Threat of extinction for megafauna
THE eulogies have already been written for Africa’s western black rhino and the Vietnamese subspecies of the Javan rhino.
And, if nothing changes, scientists warn they will soon be writing obituaries for species and subspecies of megafauna as they vanish from the planet.
“Epitaphs will be needed for the kouprey, last seen in 1988, and the northern white rhino, which now numbers three individuals,” say 43 of the world’s wildlife experts in a new report, Saving the World’s Terrestrial Megafauna.
Megafauna are defined as large terrestrial carnivores weighing more than 15kg and large herbivores of more than 100kg.
“The Sumatran rhino is already extinct in the wild in Malaysia and very close to extinction in Indonesia… The Javan rhino is down to a single population of about 58 in a single reserve. The critically endangered Bactrian camel and African wild ass are not far behind.”
Even in protected areas, megafauna are “increasingly under assault”, the scientists said.
“For example, in West and Central Africa, several large carnivores (including lions, African wild dogs and cheetahs) have experienced recent severe range contractions and have declined markedly in many protected areas.”
Their report declares the world’s largest wildlife species face an extinction crisis and they call for a swift, global conservation response to prevent these animals from being lost forever. The research details the sheer loss of large mammal populations around the globe, from the poorly studied such as the scimitar-horned oryx to species such as tigers, lions, gorillas and rhinos.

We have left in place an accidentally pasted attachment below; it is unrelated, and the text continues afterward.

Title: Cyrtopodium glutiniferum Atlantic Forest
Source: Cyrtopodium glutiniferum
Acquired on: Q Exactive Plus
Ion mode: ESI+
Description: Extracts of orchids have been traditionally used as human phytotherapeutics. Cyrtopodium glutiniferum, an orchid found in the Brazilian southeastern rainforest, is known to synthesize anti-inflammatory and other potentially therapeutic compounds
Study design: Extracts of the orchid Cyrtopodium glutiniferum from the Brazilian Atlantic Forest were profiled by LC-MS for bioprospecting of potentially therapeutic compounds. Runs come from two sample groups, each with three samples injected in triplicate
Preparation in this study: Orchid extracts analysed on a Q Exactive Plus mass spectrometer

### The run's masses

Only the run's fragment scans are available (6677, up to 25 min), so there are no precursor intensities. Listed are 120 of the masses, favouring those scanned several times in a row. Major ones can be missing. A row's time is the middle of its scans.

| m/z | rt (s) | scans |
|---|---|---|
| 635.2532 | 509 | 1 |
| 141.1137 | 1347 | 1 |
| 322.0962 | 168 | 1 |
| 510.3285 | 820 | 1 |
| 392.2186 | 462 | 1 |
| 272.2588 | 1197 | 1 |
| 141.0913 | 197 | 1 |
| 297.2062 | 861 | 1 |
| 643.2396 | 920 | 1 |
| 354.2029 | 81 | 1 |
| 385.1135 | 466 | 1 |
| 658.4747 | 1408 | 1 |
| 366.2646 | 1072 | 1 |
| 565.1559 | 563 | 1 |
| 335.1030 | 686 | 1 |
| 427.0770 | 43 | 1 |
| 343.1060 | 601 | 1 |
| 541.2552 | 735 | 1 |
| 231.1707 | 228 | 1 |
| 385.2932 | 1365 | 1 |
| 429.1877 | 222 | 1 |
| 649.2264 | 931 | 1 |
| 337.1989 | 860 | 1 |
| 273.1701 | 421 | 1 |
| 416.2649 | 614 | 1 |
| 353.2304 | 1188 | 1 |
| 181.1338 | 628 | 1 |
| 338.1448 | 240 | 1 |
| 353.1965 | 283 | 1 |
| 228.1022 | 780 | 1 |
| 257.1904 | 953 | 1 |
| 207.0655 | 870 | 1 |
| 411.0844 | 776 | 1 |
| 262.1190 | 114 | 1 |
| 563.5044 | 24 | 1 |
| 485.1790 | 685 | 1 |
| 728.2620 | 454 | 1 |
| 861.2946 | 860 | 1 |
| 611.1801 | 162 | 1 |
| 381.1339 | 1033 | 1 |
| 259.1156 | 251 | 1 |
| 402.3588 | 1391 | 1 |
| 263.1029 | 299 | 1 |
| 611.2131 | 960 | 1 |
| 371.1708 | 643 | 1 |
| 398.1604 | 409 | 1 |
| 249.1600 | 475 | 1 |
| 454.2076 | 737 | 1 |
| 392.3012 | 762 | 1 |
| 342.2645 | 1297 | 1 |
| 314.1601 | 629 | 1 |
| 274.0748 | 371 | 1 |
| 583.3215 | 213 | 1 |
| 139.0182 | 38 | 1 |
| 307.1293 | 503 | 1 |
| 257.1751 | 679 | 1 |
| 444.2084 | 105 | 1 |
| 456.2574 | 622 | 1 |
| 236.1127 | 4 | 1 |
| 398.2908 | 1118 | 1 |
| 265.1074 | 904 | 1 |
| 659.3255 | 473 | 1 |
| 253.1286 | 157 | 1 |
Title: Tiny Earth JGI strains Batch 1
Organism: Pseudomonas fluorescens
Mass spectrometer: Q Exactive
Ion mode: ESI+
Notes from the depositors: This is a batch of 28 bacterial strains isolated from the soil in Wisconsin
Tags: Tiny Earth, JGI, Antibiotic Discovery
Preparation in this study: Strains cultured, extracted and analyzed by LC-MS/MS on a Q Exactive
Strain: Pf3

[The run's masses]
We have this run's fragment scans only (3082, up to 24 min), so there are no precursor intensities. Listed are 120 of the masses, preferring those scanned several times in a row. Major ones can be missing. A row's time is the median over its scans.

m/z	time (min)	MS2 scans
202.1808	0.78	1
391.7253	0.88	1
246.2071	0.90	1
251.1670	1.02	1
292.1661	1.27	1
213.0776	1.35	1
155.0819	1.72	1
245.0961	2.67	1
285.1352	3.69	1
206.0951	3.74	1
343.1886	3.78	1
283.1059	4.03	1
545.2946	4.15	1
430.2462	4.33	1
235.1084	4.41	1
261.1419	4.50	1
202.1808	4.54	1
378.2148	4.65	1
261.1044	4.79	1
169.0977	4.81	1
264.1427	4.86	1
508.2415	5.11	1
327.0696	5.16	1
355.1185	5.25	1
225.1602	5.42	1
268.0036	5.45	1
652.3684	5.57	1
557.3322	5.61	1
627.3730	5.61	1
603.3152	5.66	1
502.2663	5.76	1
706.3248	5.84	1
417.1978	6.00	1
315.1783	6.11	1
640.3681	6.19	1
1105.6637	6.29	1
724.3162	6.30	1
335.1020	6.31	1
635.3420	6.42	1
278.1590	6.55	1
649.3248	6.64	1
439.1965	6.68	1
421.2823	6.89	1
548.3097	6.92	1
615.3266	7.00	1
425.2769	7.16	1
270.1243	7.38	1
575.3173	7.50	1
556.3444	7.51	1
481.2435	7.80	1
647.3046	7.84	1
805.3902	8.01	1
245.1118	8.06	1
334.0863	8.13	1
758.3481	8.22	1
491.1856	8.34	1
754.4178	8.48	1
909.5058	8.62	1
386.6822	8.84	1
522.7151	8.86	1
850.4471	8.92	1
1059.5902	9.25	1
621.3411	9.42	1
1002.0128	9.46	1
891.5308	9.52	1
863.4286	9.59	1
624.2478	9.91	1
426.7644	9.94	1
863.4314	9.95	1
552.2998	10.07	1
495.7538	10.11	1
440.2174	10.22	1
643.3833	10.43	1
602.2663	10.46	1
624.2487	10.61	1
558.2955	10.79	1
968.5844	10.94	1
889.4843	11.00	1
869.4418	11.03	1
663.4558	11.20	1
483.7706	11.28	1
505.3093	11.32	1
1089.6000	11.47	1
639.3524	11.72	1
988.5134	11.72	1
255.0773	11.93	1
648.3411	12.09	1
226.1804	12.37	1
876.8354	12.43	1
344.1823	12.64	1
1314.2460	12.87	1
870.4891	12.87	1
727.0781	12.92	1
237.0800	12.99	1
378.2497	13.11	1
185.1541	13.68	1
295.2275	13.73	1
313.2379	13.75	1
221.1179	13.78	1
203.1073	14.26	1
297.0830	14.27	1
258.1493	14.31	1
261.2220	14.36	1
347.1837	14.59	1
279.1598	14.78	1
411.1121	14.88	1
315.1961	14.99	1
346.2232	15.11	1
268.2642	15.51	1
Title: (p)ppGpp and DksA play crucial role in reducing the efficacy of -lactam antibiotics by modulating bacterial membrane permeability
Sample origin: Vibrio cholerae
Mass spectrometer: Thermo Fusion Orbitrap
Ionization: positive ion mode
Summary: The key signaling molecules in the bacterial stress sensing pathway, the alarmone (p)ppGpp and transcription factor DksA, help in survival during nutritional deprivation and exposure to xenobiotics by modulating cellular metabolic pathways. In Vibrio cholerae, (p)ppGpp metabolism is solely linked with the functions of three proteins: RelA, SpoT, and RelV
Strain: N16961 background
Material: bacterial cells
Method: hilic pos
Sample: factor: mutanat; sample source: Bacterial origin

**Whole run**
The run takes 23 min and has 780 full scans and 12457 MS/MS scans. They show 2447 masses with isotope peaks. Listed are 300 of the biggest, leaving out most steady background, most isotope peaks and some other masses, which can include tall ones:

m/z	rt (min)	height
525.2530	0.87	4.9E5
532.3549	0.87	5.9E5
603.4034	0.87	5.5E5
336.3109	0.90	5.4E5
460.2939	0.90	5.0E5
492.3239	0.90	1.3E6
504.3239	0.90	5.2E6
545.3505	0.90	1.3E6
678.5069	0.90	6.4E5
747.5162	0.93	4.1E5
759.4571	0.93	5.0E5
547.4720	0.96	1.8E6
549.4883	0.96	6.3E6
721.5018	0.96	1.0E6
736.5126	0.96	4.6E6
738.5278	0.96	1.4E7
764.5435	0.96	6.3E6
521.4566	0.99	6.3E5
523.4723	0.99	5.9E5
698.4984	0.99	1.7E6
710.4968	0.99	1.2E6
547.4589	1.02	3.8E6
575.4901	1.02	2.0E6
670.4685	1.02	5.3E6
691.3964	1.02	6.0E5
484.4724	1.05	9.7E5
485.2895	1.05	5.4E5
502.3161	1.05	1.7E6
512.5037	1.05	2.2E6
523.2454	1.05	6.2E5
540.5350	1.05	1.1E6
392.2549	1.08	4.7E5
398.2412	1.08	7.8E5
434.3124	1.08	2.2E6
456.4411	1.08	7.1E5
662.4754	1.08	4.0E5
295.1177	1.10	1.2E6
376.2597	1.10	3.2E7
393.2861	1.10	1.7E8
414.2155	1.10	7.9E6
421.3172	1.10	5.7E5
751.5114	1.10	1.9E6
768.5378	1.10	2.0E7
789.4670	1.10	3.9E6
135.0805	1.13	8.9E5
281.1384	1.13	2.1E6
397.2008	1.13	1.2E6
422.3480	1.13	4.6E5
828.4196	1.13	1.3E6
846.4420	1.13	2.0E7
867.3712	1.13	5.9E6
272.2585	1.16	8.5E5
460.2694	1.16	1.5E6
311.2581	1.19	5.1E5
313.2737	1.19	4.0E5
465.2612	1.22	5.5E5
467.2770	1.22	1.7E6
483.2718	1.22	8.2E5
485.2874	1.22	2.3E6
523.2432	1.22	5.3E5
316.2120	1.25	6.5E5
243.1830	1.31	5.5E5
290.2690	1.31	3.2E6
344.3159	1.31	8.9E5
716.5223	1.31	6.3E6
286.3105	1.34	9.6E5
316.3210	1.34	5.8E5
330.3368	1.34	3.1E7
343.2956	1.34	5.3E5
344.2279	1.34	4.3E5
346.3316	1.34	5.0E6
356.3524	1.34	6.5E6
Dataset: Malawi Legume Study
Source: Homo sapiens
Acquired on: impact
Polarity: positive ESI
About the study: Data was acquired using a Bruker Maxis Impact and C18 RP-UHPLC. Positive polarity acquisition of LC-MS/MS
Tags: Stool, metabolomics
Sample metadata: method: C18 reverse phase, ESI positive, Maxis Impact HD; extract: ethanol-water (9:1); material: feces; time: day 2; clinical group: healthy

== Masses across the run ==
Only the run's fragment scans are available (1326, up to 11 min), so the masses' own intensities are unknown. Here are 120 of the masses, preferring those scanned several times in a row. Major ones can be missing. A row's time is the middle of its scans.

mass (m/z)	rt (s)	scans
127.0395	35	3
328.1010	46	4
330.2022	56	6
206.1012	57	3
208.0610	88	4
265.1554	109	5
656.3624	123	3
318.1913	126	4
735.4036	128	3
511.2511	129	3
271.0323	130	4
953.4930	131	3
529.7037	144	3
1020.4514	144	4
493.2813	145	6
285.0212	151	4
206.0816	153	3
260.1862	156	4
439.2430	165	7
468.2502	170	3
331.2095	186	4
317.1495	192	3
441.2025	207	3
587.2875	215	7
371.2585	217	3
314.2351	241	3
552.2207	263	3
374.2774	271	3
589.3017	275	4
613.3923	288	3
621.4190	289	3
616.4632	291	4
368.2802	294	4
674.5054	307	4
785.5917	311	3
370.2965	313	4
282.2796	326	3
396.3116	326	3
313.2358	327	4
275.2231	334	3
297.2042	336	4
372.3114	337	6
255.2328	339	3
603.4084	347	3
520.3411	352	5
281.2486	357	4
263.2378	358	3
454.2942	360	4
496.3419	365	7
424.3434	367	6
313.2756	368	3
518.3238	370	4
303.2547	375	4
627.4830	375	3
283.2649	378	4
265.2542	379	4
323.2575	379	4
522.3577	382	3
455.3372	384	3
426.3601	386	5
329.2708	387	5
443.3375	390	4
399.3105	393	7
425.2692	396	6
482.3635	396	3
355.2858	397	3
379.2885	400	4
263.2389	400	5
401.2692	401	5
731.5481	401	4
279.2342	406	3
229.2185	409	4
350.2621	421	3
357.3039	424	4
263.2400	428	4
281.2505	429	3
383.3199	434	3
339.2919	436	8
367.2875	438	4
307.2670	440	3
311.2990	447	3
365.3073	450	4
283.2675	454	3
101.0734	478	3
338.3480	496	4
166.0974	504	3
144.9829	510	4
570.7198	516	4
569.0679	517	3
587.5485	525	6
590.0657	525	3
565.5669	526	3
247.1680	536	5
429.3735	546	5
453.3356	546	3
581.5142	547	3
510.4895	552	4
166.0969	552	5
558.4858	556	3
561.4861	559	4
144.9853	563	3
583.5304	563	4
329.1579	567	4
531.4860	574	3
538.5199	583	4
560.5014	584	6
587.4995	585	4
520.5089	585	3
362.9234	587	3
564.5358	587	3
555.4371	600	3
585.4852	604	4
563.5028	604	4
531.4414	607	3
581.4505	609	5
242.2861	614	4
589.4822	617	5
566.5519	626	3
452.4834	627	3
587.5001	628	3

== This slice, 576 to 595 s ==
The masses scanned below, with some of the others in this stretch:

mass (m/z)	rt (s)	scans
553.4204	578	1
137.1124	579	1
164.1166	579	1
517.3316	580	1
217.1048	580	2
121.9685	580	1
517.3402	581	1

“Large-bodied mammals are typically at a higher risk of extinction than smaller ones. Most mammalian megafauna face dramatic range contractions and population declines. In fact, 59 percent of the world’s largest carnivores and 60 percent of the world’s largest herbivores are classified as threatened with extinction. This is particularly dire in sub-Saharan Africa and Southeast Asia.
“Megafauna are killed for meat and body parts for traditional medicine and ornaments or because of actual or perceived threats to humans, their crops, or livestock… Striking instances include the slaughter of thousands of elephants for their ivory, rhinos for their horns and body parts,” according to the report.
“We could lose these animals just as science is discovering how important they are to ecosystems and to the services they provide to people,” said William Ripple, lead author and distinguished professor of ecology at Oregon State University. “It’s time to really think about conserving them because declines in their numbers and habitats are happening quickly.”